For the first 6 days the phytoplankton grows exponentially and depletes the DIN pool. The peak in phytoplankton is followed by a delayed peak in zooplankton due to its slower growth rate. Slowly the zooplankton graze down the spring bloom and the nitrogen is transformed to the pool of particulate dead organic nitrogen (PON). While this happens the phytoplankton is kept low by the still high zooplankton which allow the DIN pool to increase from day 25 to day 55. Eventually the phytoplankton escapes the top down control and we see a secondary bloom based on regenerated DIN.

- 4 years 9 months ago

#### Clone of Clone of Insect Pest Control

##### Bechara Assouad

- 2 years 2 weeks ago

#### A More Realistic Model of Isle Royale: Predator Prey Interactions

##### Andrew E Long

We incorporate logistic growth into the moose dynamics, and we replace the death flow of the moose with a kill rate modeled from the kill rate data found on the Isle Royale website.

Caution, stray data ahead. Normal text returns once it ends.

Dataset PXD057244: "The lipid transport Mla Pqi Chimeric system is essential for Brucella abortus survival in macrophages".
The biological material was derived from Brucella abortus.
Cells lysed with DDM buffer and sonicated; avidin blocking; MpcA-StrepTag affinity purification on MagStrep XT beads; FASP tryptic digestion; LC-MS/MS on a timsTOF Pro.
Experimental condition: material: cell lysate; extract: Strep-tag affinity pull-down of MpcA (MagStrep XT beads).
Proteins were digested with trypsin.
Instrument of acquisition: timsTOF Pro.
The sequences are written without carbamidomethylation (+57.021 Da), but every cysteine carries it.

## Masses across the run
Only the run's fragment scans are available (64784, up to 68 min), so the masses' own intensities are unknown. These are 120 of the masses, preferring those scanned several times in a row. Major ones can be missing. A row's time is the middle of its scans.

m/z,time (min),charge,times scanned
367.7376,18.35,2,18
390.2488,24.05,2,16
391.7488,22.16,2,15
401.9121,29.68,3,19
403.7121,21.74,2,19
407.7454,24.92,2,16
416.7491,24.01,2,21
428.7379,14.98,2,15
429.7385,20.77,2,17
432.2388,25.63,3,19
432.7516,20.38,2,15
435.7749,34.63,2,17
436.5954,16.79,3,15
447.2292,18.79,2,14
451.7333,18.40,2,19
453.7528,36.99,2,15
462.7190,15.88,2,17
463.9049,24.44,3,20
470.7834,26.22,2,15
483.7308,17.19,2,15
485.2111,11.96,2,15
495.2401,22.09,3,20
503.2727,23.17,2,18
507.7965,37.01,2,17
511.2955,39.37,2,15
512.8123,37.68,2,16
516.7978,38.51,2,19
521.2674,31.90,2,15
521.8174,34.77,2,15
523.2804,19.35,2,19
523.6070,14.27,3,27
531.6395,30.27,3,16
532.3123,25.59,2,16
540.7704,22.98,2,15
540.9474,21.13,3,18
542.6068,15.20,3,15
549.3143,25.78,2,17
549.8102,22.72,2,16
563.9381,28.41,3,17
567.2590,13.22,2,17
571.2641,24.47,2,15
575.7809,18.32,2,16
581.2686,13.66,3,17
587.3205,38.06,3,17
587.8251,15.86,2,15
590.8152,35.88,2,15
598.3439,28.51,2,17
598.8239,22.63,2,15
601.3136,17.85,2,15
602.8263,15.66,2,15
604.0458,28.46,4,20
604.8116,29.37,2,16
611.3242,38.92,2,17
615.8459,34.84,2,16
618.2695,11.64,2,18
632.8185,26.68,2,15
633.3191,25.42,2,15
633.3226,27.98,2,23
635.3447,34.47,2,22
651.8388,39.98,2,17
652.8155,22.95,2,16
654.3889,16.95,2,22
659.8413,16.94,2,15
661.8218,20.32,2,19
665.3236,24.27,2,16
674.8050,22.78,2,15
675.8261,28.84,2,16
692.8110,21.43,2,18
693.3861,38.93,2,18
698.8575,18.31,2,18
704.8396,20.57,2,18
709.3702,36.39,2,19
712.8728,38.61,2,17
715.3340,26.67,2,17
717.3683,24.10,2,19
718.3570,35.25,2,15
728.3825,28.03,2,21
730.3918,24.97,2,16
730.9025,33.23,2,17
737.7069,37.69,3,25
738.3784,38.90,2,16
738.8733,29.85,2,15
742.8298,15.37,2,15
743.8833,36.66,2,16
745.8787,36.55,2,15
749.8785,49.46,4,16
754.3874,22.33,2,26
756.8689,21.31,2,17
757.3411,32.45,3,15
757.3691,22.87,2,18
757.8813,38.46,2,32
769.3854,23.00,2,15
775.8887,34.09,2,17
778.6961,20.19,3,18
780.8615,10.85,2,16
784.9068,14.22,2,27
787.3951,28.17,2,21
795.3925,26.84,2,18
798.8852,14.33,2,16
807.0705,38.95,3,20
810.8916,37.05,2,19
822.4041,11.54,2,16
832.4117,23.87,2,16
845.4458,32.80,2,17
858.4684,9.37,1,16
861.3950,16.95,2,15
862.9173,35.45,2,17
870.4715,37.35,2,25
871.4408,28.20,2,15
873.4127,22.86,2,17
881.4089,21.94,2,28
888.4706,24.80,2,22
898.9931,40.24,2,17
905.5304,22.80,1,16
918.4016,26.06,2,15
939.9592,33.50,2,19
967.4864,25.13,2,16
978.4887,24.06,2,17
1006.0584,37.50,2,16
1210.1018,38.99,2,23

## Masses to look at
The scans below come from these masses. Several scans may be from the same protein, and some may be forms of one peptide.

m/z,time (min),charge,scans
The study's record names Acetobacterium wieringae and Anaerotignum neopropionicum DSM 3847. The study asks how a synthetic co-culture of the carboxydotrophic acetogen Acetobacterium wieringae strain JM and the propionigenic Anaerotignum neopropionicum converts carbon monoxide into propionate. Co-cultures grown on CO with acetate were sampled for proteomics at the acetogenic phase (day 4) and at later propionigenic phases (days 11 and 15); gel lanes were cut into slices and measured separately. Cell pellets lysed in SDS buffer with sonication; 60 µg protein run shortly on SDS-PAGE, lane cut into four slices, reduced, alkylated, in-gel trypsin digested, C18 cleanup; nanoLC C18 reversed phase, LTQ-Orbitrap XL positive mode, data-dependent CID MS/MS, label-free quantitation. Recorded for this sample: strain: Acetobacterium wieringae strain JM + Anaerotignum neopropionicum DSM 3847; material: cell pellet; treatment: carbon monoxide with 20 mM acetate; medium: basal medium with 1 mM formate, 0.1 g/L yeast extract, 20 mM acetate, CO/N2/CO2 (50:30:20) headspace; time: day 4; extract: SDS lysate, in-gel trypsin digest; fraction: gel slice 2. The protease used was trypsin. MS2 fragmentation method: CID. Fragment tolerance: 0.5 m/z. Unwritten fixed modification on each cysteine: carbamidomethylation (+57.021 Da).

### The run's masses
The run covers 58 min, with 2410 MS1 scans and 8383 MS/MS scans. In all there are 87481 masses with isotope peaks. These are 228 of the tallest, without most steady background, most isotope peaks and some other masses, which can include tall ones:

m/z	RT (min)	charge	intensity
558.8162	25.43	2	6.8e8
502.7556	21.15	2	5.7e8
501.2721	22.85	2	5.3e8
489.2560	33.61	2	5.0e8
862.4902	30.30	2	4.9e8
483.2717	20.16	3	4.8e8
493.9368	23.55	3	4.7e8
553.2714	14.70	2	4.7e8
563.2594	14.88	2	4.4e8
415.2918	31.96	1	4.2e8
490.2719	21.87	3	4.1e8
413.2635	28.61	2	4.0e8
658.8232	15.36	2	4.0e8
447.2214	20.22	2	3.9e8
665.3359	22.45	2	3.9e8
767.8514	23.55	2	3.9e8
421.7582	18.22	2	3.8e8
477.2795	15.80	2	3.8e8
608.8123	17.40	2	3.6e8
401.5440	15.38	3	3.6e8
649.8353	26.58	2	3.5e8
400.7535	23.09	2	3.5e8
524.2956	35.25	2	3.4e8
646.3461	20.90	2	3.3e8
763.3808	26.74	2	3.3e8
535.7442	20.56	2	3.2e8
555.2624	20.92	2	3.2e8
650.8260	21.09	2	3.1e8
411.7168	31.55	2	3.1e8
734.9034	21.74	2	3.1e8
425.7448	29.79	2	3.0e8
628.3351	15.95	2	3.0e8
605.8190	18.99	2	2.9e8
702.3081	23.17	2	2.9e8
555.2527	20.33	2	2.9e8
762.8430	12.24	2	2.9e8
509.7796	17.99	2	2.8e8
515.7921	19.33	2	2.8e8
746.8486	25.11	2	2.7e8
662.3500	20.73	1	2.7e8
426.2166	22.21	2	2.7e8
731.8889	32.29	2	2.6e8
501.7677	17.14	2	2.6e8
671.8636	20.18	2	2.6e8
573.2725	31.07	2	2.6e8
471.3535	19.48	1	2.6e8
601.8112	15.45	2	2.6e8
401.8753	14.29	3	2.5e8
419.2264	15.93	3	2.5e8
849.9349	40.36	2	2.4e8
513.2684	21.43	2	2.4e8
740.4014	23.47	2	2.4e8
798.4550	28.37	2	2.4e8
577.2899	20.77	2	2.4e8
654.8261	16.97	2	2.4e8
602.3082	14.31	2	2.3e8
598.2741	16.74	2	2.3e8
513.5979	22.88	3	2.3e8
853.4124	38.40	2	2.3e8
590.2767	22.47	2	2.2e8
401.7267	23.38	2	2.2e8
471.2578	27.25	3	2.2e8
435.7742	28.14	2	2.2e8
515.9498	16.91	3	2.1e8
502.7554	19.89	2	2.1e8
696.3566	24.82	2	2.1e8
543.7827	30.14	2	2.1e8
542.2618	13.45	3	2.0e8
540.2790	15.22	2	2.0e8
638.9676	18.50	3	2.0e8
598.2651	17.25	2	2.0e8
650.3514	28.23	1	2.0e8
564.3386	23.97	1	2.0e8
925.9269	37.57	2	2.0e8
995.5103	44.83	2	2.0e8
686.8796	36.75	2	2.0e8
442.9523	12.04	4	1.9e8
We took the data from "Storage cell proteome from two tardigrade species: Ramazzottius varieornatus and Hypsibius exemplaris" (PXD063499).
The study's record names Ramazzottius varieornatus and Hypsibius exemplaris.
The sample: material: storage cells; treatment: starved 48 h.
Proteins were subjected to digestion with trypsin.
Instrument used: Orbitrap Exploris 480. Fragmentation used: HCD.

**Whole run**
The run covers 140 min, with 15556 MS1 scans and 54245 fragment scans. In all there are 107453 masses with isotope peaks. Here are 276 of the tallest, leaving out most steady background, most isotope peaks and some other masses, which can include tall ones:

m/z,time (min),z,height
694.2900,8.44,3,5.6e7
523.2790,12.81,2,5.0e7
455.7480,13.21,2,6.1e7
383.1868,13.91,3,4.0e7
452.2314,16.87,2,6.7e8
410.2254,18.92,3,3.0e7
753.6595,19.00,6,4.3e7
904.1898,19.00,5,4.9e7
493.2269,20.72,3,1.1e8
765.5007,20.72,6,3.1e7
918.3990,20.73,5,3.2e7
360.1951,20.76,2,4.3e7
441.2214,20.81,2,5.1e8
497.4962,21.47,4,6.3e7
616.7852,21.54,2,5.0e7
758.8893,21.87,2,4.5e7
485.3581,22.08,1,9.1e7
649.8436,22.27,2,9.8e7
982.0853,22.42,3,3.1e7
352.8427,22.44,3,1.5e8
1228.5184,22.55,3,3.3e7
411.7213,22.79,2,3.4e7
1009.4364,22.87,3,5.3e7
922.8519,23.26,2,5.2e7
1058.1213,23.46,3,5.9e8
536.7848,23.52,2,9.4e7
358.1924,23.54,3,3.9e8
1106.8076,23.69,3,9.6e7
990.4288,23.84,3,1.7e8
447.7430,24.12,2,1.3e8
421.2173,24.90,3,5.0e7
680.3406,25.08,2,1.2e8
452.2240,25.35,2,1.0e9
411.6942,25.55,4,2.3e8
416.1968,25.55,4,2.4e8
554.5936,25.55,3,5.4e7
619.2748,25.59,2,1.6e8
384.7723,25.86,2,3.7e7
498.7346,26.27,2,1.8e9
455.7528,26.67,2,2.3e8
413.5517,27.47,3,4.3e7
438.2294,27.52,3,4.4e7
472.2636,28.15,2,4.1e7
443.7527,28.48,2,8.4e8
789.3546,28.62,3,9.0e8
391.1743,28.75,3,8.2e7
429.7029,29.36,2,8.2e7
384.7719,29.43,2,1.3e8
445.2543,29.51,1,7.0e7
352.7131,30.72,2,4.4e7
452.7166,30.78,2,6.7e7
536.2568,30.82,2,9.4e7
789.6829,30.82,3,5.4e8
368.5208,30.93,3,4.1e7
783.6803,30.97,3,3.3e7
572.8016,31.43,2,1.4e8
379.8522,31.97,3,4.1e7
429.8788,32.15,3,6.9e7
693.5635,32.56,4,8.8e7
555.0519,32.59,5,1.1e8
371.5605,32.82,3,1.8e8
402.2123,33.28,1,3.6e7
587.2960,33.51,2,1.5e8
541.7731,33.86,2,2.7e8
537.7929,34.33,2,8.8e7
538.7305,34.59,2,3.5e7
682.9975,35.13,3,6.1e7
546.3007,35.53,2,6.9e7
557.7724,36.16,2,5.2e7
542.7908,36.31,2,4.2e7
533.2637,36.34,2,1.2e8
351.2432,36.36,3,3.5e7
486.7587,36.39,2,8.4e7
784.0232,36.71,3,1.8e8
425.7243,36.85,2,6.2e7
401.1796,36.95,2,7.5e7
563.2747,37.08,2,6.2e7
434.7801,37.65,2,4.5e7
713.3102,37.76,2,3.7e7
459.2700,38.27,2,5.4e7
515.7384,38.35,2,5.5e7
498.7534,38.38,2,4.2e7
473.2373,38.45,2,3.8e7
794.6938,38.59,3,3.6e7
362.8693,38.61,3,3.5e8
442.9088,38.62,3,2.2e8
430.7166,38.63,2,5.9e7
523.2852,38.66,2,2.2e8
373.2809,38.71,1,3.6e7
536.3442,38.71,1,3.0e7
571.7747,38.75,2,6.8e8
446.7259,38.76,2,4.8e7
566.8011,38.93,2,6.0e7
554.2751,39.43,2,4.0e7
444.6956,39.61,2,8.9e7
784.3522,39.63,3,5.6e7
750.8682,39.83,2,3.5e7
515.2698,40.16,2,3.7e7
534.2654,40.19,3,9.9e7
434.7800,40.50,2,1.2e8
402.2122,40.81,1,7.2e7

A decent match to the data is made with

Wolf Death Rate = 0.15

Wolf Birth Rate Factor = 0.0203

Moose Death Rate Factor = 1.08

Moose Birth Rate = 0.4

Carrying Capacity = 2000

Initial Moose: 563

Initial Wolves: 20

I used RK-4 with step-size 0.1, from 1959 for 60 years.

The moose birth flow is MBR*M*(1-M/K)

Moose death flow is MDRF*Sqrt(M*W)

Wolf birth flow is WBRF*Sqrt(M*W)

Wolf death flow is WDR*W

- 1 year 8 months ago

#### Dystopia-2: simple energy system "clean transition" model

##### Barry McMullin

- 1 year 3 months ago

#### Clone of Isle Royale: Predator Prey Interactions

##### Bob Jones

Experiment with adjusting the initial number of moose and wolves on the island.

- 4 years 6 months ago

#### Clone of Predator-Prey Model ("Lotka'Volterra")

##### Sean R Westley